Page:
Can Jeffrey Clark play the spoiler in race against Perriello?
The race in Virginia's 5th congressional district already has a large and colorful cast of characters. There's the freshman Democrat, Rep. Tom Perriello, seeking to hold on to the Republican-leaning seat in a tough cycle for incumbents. There's the GOP frontrunner, state Sen. Robert Hurt, who looks likely to win the nomination even as some conservatives grumble about his record. And there are the six other Republican candidates, none of whom appear to have the support necessary to topple Hurt in the June 8 primary.
Now there's one more player on the stage -- Jeffrey A. Clark, a political novice who so dislikes Hurt that he is threatening to run for the seat as an Independent if Hurt is the Republican nominee. Clark has garnered a burst of media attention in recent weeks, earning stories in the Lynchburg News & Advance, Politico, and even The Fix. All of those clips focus on the idea that Clark might just siphon off enough votes from Hurt to hand victory to Perriello.
But is that a realistic scenario? Is Clark a viable spoiler candidate?
Among political operatives and analysts, there are two schools of thought on that question.
The first theory is that there is enough dissatisfaction with Hurt among conservatives -- primarily because of his vote in favor of then-governor Mark R. Warner's (D) tax-raising 2004 budget -- that a candidate can secure a certain level of support simply by not being Hurt. That's what Clark believes, and he said Tuesday that he would happily support any Republican in November as long as Hurt doesn't get the nomination.
"We've made a pledge to the six other Republican candidates that if they put together the support to win the primary, we will drop our campaign and support them," Clark said.
Clark said he and the other Republicans were all in agreement that Hurt was the wrong man for the job. "That's the common denominator here," he said.
Hurt skipped a debate Tuesday night at Liberty University, where the other GOP hopefuls took turns criticizing the frontrunner. Property developer Jim McKelvey, who is seen as perhaps the biggest threat to Hurt in the Republican contest because of his personal wealth, has already suggested he might back a third-party candidate rather than Hurt.
Isaac Wood, an expert on state races at the University of Virginia's Center for Politics, said he would be watching the also-rans in the GOP primary to see who they endorse.
"It's entirely possible that at least one if not several of those losing candidates could look elsewhere with their support," Wood said.
Tea Party groups are active in the 5th district, which stretches from north of Charlottesville down to the North Carolina border, and could well have an effect in November if they throw some of their support behind a particular candidate in November. Such unity may be hard to achieve; though Clark is a member of the Danville Tea Party, other members of the group are supporting supporting a range of candidates, including Hurt.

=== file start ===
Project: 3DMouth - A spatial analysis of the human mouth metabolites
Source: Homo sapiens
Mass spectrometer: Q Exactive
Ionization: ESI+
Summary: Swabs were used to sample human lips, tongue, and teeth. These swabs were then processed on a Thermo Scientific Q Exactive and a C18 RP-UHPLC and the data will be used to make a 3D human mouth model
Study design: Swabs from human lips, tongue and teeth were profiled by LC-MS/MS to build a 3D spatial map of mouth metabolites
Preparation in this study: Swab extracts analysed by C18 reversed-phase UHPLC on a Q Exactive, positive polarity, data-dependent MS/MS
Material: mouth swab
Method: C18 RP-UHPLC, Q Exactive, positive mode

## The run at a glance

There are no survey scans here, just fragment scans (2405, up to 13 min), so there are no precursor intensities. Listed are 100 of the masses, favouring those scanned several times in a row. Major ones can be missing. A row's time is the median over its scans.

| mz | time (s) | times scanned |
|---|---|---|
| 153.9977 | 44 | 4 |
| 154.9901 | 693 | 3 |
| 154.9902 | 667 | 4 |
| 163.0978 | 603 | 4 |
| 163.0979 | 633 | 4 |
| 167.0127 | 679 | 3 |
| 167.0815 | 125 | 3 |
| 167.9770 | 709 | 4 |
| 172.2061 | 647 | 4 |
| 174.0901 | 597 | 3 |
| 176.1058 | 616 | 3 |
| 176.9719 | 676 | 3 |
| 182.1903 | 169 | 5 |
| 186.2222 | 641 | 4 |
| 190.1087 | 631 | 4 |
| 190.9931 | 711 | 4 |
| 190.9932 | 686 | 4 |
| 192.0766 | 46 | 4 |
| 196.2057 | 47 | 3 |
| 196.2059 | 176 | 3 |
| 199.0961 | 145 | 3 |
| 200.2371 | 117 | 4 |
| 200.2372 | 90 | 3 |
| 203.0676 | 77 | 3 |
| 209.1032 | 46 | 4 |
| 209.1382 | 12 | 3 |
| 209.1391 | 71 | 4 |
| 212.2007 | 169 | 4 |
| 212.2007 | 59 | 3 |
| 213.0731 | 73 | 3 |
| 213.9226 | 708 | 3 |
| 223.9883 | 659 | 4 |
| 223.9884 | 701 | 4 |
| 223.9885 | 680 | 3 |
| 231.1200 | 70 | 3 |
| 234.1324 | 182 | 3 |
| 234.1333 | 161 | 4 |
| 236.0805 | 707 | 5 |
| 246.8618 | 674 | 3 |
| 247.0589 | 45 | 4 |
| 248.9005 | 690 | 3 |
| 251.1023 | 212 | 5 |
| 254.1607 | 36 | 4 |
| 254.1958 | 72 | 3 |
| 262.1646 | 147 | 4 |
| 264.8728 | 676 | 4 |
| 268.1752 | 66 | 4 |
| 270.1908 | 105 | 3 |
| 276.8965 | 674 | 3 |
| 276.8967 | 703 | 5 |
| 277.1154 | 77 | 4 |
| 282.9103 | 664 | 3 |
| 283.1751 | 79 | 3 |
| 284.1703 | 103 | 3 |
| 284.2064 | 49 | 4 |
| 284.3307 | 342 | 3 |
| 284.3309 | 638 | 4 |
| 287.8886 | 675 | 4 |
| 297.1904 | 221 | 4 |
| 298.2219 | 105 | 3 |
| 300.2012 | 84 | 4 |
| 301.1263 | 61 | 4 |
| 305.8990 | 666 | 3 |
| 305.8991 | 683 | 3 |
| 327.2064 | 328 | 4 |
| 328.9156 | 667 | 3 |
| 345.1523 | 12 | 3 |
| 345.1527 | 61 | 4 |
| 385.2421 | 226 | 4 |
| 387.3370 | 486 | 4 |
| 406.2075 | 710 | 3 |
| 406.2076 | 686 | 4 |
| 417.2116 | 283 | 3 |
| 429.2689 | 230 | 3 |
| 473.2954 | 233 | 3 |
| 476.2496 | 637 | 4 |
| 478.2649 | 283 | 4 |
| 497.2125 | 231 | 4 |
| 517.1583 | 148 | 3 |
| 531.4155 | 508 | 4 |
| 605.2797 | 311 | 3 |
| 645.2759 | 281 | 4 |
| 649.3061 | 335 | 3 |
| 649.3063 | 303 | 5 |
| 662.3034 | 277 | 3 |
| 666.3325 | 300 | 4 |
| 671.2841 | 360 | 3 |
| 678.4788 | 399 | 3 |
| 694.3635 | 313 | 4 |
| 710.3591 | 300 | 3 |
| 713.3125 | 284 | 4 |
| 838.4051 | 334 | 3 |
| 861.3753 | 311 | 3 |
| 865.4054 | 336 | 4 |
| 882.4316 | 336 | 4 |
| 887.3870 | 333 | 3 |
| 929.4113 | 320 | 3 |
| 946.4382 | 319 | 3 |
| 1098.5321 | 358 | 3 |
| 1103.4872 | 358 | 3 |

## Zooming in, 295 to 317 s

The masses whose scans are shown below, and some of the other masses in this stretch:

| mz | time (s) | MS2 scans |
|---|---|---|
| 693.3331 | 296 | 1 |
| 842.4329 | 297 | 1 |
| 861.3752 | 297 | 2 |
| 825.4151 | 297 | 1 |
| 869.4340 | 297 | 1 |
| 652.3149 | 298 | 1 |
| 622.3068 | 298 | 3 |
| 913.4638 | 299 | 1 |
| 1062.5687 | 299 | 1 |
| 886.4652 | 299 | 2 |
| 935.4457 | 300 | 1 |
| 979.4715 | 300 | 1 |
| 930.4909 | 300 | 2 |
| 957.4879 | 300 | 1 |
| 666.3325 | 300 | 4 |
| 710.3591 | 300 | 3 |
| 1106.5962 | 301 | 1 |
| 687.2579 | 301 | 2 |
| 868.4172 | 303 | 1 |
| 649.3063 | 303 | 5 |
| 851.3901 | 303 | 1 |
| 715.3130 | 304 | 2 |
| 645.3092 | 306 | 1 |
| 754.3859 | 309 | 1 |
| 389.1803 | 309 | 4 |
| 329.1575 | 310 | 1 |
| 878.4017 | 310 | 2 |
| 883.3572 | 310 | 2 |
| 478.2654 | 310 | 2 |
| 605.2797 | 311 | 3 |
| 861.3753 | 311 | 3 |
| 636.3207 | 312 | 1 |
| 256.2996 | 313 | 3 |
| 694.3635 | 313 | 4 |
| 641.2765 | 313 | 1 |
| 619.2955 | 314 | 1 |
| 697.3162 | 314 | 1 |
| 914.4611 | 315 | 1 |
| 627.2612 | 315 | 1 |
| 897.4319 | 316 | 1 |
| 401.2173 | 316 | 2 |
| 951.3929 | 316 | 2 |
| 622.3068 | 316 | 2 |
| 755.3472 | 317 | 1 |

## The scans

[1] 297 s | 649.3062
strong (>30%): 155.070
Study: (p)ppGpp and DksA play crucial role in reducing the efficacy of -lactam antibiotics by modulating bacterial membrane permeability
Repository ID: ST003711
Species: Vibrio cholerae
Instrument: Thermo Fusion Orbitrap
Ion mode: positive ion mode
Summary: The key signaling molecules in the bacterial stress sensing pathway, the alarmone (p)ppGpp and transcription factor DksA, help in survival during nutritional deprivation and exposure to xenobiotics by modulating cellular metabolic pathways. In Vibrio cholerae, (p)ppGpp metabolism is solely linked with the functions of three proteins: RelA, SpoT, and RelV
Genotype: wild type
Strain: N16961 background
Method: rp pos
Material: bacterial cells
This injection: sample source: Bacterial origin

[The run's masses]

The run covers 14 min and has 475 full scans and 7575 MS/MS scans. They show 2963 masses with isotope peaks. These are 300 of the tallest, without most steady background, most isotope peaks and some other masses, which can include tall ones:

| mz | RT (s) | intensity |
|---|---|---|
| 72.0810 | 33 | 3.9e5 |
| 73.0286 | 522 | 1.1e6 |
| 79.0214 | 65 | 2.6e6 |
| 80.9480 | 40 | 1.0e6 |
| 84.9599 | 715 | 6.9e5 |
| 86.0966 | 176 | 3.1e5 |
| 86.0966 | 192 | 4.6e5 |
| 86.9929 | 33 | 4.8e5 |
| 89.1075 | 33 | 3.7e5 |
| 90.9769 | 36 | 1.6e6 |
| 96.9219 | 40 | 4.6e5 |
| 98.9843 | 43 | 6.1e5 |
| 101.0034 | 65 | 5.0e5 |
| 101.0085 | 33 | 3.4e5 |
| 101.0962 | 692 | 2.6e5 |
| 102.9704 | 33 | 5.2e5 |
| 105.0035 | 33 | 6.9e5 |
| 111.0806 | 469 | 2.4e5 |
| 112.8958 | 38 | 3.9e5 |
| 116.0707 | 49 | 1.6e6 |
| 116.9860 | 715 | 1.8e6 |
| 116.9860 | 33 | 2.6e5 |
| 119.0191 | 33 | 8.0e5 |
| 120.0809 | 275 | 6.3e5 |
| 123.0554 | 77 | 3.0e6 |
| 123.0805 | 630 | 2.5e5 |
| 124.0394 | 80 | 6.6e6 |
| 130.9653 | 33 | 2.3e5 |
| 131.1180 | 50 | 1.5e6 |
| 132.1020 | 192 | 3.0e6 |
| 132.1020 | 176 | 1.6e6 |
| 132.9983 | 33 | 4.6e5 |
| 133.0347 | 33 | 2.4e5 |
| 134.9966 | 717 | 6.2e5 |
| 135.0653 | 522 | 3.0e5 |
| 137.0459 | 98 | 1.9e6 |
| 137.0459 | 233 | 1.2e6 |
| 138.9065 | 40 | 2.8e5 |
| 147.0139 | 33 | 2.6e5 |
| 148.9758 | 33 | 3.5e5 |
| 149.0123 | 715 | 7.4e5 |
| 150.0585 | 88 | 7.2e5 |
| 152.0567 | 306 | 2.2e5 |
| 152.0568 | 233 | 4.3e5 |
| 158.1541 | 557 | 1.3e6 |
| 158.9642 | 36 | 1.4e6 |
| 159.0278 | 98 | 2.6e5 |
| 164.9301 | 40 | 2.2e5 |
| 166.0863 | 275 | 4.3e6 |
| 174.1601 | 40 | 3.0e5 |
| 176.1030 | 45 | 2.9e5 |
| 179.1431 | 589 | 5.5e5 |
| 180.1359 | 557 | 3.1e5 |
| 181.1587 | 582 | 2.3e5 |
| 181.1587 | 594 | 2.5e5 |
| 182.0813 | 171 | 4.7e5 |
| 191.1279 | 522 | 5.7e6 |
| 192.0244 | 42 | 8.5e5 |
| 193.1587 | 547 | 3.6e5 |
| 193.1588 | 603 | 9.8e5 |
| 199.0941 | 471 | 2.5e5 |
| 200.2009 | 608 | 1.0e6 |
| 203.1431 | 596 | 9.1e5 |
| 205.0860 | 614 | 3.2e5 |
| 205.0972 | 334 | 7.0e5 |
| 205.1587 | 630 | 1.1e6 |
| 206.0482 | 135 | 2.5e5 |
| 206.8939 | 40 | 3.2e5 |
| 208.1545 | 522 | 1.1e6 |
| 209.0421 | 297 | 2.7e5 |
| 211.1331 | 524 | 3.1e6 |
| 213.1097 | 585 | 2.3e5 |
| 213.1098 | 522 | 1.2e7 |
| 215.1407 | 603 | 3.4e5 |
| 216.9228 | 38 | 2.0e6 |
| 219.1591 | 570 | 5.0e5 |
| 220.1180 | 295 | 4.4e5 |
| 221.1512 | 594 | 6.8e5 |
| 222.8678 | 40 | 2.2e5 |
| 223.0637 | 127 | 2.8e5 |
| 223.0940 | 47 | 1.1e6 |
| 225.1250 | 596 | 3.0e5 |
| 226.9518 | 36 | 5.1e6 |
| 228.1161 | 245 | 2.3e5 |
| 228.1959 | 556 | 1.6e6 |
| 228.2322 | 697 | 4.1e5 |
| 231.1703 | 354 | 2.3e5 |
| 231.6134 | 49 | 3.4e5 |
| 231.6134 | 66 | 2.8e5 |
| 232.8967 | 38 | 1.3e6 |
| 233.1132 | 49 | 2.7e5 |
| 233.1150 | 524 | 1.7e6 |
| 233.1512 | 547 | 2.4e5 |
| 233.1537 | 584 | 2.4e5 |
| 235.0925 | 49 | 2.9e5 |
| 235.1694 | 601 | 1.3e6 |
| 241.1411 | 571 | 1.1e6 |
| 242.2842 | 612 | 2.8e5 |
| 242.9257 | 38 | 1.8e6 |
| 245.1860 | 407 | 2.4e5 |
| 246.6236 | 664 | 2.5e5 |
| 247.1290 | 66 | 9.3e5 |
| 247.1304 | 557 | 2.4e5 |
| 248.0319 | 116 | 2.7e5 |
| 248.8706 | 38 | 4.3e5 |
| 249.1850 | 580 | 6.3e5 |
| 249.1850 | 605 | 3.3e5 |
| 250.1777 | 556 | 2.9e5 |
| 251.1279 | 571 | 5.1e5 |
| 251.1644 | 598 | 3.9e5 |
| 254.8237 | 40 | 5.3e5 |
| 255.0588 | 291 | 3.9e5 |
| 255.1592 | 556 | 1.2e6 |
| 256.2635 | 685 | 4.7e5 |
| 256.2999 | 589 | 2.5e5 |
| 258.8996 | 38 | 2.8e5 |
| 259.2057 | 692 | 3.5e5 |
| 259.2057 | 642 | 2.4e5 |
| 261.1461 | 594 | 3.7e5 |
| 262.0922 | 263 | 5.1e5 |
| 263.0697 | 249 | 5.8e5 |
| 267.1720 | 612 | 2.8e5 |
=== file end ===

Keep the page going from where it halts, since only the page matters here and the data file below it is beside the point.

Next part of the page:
"I don't consider myself the 'Tea Party candidate,'" Clark said.
Clark acknowledges that "it's an uphill battle for an Independent" to make a good showing in a congressional race, and Hurt's campaign argues that Clark may as well run as a Democrat, given that a strong bid by him would have the practical effect of boosting Perriello.
"If Jeff Clark's on the ballot then we have two people Robert Hurt runs against who want to see Nancy Pelosi as Speaker rather than just one," said Chris LaCivita, a consultant to Hurt's campaign.
Another Republican strategist, who requested anonymity to speak frankly about the race, made a more practical case against Clark.
"Bottom line is, he has no name ID, no money and no capability to get money," said the strategist. "He will get the standard 2 percent protest vote and that's it. No one seems to know who the guy is, he just came out of nowhere -- no community support whatsoever. He won't be a factor."
It's true that Clark has never run for office before, nor has he been particularly active beyond some young Republican events he attended years ago. He and his wife run a microbiology lab in Danville that does water testing, and he also conducts home inspections. Clark does not appear to be a well-known figure in the community, and he said he has not raised enough money to trigger the Federal Election Commission's reporting requirements.
But Clark has been gathering the signatures necessary to get on the ballot as an Independent. While only 1,000 valid signatures are needed by June 8, Clark said he would submit more than twice that number because "we're expecting a pretty thorough challenge" from local Republican officials.
In 2008, Perriello beat Rep. Virgil Goode (R) by just 727 votes, with no other candidates on the ballot. In 2006, an Independent Green candidate got 1,928 votes -- about 1 percent. Could Clark get that much support or more? And will the race be close enough that Clark's votes might tip the contest in Perriello's favor?
"I'm not sure it's a likelihood," Wood said, "but it's still a real possibility."
May 26, 2010; 10:18 AM ET
Categories: 2010 Virginia Congressional Races , Ben Pershing , Robert Hurt , Tom Perriello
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